IDC’s 2022 application services survey found that 50% of U.S. enterprises polled utilise Oracle for their ERP/ERM workloads, 30% utilise Oracle for their CRM workloads, and 45% utilise Oracle for their SCM workloads. These workloads represent significant elements of business operations, and workload migration and modernisation can create significant risks to these ongoing activities. Through dozens of client interviews, IDC has learned that migration and modernisation to the cloud is much more than simple technology upgrades. Organisations must deftly mesh strategy, execution, and cultural transformation together to best mitigate risks and deliver value from their modernisation programs. As a result, IDC has found that there are five key building blocks that strengthen chances for achieving benefits with modernisation:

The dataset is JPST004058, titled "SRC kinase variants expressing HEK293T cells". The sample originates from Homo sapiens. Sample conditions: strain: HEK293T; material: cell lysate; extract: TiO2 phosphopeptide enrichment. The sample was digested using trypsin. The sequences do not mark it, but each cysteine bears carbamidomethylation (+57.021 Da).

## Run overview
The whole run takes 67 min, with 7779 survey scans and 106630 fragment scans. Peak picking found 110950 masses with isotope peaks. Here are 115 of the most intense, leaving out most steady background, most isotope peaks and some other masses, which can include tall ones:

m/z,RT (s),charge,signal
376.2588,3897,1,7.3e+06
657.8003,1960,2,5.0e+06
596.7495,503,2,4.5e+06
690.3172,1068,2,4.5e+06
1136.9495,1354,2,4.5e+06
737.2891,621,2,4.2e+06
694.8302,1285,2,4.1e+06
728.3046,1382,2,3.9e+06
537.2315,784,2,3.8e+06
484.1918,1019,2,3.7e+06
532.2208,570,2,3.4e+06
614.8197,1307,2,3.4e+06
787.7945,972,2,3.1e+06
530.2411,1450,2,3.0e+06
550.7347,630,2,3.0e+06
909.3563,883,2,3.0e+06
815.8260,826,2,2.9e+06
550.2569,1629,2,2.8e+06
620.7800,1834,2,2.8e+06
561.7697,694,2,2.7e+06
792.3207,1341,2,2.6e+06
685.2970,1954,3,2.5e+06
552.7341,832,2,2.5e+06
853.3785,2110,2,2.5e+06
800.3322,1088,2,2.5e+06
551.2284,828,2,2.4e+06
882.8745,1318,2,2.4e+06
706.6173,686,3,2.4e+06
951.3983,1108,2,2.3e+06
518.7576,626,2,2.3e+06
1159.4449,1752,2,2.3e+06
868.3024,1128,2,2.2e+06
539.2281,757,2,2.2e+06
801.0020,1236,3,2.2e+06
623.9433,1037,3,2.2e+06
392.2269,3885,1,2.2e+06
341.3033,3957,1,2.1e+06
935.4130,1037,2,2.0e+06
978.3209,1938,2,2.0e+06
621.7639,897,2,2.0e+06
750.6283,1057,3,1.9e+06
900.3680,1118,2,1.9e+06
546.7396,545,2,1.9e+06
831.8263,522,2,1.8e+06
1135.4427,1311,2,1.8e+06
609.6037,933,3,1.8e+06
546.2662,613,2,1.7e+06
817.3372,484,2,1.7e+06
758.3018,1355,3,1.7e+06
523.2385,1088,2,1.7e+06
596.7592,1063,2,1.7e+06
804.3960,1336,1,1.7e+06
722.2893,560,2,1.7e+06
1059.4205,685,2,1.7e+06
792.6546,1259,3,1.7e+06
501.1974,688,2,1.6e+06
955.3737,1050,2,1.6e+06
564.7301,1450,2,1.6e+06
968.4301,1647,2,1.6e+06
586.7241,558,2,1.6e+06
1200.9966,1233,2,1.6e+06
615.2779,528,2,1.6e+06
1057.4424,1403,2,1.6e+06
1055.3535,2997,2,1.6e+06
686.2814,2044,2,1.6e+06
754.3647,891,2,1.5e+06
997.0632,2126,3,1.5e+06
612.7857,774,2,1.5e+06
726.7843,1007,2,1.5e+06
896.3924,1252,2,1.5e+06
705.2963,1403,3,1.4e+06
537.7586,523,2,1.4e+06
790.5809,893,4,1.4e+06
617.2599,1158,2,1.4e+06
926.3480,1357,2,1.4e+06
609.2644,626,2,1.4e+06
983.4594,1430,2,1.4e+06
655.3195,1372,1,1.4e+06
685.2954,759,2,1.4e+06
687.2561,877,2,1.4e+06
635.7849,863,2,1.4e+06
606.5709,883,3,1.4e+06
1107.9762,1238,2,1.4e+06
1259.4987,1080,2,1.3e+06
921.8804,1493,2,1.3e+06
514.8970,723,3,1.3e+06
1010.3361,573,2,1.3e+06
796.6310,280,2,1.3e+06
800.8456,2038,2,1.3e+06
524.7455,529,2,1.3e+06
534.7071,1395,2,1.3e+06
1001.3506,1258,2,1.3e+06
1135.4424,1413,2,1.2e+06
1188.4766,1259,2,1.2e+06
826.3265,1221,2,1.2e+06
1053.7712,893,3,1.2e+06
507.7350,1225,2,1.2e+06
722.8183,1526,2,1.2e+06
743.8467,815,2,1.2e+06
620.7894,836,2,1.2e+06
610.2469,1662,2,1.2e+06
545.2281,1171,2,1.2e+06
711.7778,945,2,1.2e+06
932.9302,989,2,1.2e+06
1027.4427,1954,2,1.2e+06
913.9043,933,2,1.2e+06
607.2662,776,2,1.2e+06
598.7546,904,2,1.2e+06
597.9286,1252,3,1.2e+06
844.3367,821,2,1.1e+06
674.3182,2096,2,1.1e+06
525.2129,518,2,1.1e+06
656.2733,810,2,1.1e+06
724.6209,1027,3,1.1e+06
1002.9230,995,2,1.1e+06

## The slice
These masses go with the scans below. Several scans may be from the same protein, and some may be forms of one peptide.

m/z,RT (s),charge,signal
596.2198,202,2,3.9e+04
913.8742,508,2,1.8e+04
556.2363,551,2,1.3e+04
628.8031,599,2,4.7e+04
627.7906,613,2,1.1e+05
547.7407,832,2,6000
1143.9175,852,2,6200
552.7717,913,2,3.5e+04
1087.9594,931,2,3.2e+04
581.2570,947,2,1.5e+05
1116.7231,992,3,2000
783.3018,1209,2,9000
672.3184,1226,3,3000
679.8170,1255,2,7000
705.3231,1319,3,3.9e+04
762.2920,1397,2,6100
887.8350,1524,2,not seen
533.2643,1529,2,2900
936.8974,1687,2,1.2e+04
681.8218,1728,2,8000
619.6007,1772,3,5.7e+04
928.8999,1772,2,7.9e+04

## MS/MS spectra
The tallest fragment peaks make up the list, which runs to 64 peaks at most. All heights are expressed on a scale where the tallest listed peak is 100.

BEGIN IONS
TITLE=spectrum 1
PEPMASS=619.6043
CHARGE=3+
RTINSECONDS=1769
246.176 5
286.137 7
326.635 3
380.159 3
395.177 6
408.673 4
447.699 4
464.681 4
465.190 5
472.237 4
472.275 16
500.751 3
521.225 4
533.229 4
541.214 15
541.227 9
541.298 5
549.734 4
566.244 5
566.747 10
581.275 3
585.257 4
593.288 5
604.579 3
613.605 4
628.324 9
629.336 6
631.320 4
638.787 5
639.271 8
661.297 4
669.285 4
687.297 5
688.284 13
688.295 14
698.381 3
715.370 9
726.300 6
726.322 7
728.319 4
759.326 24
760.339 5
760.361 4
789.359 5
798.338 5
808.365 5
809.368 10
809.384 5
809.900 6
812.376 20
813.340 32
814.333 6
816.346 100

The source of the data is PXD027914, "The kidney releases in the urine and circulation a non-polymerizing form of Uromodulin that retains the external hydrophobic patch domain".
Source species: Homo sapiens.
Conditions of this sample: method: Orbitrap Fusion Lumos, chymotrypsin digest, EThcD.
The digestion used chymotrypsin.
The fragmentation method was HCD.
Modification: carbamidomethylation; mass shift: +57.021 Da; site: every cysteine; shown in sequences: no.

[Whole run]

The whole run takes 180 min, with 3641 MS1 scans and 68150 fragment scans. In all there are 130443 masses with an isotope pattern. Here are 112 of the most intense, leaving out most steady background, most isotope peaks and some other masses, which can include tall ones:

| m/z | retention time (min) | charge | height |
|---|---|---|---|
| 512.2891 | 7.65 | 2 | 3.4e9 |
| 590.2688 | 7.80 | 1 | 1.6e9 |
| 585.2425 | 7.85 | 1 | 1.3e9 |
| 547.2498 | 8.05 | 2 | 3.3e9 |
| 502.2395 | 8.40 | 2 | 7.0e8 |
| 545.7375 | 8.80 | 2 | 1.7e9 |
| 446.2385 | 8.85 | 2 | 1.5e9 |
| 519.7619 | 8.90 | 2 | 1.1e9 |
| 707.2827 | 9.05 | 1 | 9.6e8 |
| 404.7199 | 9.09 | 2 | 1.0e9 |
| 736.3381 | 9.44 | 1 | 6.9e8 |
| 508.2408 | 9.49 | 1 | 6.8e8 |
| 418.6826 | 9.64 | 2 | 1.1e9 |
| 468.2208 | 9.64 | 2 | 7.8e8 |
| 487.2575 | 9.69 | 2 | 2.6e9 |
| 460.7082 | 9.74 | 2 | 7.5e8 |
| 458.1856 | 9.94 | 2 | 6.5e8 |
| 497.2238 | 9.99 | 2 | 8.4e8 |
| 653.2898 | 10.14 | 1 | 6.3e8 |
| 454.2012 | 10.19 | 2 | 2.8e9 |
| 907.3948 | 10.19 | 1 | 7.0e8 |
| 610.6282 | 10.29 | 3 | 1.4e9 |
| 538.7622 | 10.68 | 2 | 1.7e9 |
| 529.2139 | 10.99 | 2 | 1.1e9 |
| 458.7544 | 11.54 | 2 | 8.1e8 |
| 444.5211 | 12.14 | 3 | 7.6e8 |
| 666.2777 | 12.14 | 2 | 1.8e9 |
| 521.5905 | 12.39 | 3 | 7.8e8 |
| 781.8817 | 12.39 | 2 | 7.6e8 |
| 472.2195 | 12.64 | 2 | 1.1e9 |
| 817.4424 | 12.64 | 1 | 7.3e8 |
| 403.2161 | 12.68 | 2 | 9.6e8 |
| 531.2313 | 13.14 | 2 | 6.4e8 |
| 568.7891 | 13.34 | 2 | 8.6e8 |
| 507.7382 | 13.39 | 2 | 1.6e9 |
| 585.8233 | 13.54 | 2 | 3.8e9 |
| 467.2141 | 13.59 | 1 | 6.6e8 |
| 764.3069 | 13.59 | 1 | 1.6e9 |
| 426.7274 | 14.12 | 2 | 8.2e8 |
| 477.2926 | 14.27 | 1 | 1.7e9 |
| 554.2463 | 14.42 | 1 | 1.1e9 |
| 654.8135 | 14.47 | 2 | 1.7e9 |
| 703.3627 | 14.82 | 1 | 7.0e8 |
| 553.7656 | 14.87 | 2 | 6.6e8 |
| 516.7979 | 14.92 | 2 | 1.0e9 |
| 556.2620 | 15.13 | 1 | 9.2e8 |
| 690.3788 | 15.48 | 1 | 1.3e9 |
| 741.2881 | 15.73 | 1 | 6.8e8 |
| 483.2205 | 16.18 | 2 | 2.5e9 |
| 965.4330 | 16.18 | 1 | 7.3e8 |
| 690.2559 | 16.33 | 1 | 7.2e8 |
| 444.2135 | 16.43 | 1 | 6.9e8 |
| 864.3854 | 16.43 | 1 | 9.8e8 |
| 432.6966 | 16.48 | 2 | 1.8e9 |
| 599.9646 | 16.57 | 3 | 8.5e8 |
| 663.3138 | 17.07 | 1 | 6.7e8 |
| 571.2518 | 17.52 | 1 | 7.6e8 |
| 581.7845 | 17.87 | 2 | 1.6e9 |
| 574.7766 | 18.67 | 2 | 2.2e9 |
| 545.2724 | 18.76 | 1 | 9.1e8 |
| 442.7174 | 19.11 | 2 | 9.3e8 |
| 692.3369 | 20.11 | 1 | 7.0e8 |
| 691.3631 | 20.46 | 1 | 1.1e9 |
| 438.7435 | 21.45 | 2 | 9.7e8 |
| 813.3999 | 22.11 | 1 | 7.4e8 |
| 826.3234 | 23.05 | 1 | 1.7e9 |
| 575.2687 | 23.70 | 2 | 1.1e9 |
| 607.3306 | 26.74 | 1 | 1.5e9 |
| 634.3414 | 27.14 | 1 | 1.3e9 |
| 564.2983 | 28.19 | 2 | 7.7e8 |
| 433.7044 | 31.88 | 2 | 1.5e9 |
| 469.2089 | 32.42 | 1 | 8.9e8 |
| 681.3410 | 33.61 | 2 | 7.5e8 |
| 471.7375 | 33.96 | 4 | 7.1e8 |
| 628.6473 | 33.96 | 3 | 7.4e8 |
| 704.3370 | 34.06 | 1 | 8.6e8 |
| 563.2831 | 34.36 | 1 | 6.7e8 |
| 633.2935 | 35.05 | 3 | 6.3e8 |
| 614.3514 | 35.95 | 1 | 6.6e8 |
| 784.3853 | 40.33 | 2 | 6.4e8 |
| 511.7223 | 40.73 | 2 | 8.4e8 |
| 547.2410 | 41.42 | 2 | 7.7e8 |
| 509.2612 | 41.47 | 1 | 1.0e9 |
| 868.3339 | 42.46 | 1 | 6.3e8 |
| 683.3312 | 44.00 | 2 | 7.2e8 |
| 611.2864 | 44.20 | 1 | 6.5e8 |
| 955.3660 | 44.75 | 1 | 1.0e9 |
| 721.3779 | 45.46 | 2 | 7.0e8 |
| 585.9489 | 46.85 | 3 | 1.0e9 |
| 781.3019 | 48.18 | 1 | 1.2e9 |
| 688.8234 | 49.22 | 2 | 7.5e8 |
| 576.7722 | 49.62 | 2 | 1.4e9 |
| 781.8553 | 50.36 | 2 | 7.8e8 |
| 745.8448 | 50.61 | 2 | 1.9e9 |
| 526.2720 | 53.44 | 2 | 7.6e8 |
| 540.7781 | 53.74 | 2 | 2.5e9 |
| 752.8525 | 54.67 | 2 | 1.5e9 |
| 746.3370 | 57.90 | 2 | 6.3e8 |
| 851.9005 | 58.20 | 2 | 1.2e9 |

1. Spend more time addressing management areas like process, strategy, and people. In more than two dozen buyer interviews, IDC found that application modernisation success doesn’t rely largely on technology deployment and replacement. Rather, successful organisations had to develop comprehensive modernisation initiatives that linked technology upgrades to business value as well as process evolution, change management, and cultural transformation. Interview feedback indicated that technology change was the easy part. Devising long-term application strategies, ensuring modernised applications generated business value, evolving IT and business culture, and implementing communication plans and effective change management were where organisations placed more time and attention for management.